Christian logic

Let me start out with the obvious first: The Bible bears no relation to any actual science. It is a wildly inaccurate account of nature, it has no evidence for any of its significant claims, and it offers zero methodology for determining what is true. That said, I have an analogy I would like to make.

Christians love to look at their cute little holy book and see how it matches up to the world. Sometimes they’ll find something – a battle here or a town there. They never uncover anything of significance – a large boat or a big ol’ tomb, for instance – but the trivial things they discover seem to be rather important to them. The reason is clear: Any confirmation of something in their particular, cultural book is seen as indicative of the truth of the fundamental claims they make (such as Jesus’ existence and divinity, two things for which there is no convincing evidence). This makes for yet another logical fallacy by Christians.

To put things in perspective, imagine taking a 19th century science text and seeing where it matches up today. Except instead of saying, “Okay, these few things are true, but we know where the book has things wrong”, suddenly we’re taking the book to be entirely true. “Well, we can confirm that 19th century scientists knew X, and well, X is actually true, therefore Y and Z must also be true.” The flaw in logic is obvious here. And this all must make one wonder: If the flaw is so obvious in one place, why is it not obvious when religion is involved?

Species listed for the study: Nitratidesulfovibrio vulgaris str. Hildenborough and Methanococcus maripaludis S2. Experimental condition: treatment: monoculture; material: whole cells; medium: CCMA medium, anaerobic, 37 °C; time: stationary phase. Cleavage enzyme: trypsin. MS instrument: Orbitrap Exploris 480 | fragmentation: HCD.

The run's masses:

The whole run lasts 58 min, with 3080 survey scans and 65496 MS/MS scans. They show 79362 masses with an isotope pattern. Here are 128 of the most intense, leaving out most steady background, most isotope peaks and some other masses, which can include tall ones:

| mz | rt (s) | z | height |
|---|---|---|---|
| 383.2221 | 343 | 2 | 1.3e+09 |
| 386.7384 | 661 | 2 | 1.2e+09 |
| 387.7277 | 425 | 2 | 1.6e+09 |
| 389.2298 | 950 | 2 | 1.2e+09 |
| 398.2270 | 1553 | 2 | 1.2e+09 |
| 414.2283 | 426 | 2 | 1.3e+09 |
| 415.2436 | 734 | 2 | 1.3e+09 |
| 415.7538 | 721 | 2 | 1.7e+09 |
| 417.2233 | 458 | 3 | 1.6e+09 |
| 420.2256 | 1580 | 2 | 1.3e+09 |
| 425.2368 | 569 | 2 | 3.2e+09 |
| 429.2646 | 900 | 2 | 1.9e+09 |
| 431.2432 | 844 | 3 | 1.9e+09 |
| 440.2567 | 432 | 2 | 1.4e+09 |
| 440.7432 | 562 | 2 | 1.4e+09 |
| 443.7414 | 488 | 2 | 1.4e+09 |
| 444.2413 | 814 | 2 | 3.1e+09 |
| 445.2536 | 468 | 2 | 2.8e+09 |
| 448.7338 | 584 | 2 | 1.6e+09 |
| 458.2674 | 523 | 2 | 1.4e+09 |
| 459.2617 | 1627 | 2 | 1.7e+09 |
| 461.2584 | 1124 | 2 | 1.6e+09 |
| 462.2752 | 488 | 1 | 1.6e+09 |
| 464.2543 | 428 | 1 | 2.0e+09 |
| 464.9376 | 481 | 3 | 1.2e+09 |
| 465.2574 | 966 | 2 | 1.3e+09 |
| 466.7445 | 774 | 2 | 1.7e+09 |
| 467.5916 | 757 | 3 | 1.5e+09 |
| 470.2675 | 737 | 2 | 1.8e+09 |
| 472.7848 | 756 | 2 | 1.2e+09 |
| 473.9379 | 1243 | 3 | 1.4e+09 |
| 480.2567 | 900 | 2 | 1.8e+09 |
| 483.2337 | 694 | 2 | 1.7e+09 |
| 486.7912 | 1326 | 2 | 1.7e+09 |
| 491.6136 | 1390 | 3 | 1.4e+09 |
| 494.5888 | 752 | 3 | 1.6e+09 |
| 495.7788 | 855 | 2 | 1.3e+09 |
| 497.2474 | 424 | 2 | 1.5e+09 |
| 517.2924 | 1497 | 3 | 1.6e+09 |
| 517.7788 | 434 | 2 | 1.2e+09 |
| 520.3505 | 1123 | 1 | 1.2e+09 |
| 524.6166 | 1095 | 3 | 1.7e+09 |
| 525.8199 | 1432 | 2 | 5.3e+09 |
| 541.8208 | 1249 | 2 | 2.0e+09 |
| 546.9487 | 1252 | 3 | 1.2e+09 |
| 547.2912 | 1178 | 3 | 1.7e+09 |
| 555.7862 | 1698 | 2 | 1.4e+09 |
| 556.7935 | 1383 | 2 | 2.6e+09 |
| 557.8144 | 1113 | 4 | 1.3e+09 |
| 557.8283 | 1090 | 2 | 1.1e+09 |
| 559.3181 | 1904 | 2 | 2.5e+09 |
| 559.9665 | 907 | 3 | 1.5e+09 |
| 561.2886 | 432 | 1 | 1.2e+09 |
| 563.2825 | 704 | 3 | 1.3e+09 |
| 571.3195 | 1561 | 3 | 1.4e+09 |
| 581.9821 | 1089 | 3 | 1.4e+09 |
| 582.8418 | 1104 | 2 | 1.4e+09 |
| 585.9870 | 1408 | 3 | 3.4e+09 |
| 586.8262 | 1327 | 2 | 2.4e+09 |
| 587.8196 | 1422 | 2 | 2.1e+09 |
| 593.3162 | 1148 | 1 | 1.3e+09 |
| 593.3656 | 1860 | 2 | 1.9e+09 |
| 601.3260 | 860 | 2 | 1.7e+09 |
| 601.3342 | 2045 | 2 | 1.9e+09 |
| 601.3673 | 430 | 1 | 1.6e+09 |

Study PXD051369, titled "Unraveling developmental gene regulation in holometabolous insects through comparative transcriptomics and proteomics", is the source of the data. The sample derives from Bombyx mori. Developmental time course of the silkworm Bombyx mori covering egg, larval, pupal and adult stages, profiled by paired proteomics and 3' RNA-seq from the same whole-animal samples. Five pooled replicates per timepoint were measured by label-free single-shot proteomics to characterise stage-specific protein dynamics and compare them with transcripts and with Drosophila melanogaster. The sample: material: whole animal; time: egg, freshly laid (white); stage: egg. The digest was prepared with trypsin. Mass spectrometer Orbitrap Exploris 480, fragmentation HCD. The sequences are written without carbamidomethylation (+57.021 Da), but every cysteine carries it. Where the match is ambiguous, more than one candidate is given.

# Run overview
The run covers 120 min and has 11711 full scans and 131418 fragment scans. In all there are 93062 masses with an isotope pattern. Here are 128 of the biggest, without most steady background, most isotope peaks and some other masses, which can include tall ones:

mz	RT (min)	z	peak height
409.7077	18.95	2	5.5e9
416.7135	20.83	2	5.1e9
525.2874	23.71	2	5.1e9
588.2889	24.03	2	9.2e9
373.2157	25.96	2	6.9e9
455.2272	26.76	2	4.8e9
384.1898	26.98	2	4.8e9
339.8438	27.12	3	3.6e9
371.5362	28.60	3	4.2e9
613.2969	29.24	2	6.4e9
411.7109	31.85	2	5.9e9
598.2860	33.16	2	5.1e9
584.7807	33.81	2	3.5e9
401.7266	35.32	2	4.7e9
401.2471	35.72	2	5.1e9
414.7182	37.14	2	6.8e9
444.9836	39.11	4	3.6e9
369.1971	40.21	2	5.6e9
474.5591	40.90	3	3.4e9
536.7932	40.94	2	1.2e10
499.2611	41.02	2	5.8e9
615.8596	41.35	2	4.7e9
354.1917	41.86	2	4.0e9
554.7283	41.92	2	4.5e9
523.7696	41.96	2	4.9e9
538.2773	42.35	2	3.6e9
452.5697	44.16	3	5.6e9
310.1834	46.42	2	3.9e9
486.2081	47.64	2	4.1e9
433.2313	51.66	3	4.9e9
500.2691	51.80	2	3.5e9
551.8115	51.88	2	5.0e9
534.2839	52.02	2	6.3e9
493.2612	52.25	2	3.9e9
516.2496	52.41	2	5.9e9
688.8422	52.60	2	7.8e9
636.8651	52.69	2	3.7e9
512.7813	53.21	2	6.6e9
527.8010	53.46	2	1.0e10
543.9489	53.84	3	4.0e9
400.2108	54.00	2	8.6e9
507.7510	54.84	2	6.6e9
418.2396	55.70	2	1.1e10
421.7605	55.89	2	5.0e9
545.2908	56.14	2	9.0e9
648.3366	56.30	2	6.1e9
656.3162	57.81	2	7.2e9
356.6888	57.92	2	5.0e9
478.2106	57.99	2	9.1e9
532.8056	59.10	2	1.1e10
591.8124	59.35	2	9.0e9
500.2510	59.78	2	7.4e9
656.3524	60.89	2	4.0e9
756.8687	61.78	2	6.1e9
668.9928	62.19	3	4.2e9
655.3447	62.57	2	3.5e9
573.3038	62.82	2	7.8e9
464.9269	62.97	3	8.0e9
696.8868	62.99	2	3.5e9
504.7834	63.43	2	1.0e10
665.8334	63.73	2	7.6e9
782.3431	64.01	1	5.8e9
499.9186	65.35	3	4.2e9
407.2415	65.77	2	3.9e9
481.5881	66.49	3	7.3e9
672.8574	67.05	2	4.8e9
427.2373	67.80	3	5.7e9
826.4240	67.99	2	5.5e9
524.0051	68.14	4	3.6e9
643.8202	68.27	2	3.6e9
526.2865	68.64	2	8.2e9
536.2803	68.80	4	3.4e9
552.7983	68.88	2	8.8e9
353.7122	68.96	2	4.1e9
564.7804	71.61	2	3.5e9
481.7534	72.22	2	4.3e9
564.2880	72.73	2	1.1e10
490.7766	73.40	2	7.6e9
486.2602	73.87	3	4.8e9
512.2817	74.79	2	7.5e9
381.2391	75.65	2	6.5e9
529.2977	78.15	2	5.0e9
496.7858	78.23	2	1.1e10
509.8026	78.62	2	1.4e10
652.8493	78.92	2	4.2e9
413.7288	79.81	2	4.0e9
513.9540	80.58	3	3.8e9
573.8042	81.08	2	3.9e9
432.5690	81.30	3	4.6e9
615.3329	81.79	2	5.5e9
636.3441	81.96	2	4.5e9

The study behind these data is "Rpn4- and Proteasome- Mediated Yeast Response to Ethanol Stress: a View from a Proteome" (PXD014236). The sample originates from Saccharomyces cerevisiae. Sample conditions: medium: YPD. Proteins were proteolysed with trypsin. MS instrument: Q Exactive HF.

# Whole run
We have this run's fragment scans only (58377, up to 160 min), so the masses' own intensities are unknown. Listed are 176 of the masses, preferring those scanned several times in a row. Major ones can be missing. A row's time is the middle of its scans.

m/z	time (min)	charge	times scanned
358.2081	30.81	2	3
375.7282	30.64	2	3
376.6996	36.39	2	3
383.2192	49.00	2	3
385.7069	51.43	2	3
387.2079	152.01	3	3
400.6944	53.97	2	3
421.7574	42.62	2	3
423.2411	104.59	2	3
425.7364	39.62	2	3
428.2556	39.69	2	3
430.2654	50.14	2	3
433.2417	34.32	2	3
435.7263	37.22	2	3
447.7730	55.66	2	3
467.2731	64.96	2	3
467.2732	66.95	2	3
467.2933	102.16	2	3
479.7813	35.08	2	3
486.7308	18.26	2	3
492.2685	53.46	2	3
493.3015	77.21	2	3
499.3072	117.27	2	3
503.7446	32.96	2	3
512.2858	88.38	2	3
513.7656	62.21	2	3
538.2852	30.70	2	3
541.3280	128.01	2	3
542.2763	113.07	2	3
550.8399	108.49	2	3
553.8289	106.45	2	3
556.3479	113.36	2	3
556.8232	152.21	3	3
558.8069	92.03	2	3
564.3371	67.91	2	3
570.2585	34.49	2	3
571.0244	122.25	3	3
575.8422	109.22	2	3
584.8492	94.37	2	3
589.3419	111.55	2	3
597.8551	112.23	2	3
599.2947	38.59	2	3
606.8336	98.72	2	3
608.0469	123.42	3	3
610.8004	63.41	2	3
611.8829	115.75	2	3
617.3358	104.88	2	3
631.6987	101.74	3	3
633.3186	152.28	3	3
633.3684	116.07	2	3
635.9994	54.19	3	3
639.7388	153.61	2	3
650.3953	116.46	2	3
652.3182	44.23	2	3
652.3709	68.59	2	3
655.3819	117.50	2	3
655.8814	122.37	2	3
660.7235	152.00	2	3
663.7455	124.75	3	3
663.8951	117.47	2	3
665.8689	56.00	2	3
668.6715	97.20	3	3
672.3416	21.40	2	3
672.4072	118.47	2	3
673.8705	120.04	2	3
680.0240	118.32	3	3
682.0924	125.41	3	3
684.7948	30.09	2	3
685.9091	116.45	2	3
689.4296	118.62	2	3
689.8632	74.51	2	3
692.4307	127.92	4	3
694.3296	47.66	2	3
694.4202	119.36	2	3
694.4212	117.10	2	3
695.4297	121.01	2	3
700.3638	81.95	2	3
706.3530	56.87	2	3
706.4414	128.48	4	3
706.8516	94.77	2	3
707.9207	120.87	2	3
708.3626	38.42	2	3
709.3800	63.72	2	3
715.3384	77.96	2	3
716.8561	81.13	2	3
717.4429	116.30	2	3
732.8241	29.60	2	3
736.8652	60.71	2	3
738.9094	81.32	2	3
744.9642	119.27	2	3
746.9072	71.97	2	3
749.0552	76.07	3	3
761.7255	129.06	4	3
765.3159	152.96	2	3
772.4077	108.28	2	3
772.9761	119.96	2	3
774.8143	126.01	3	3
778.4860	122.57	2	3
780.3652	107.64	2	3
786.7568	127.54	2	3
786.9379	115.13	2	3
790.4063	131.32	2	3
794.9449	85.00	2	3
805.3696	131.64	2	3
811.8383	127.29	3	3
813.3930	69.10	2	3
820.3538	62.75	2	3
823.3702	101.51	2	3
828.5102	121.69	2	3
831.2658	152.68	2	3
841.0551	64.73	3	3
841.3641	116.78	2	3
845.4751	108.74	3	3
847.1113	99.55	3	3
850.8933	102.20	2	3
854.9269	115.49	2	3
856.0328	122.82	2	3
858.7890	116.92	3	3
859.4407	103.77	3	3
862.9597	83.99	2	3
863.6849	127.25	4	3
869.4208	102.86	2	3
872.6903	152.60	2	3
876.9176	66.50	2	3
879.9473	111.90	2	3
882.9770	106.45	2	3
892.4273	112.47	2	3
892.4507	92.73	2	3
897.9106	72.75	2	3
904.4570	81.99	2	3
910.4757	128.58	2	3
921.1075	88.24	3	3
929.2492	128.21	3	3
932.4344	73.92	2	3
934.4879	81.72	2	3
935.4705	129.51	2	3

I don’t think it’s too difficult to figure out why Christians are so willing to make an exception to logic: they have no evidence for any of their major claims. Zero. Zip. Zilch. The only option that leaves them is to support their silly beliefs by proxy. It’s just too bad for them they haven’t been very good at doing that either.

16 Responses

  1. And the clergy act Luke P.T. Barnum, but worse.

  2. I’m still amused by your notion that it actually matters whether or not any of it is true. I’m not going to get into a big argument, but I’m guessing about 99% of science that conflicts with religion, or the other way around, has no effect on peoples everyday lives and likely never will. So it makes no real difference whether or not there is a Buddha, reincarnation, Jesus, Thor or anything or anyone else.

    I’m beginning to think that religion is a construct of atheists over the past few millennia. A construct to give them something the whine about in perpetuity.

  3. but I’m guessing about 99% of science that conflicts with religion, or the other way around, has no effect on peoples everyday lives and likely never will.

    this, of course is so wrong that I am surprised anyone would say it.

    With so many politicians praying for things instead of taking proper action and many of them basing public laws on unbelievable superstitious religious dogma such as opposition to stem cell research, opposition to gay rights, opposition to civil rights, opposition to choice,etc. And opposition to science and science funding, your above statement is not only wrong but borders on malicious.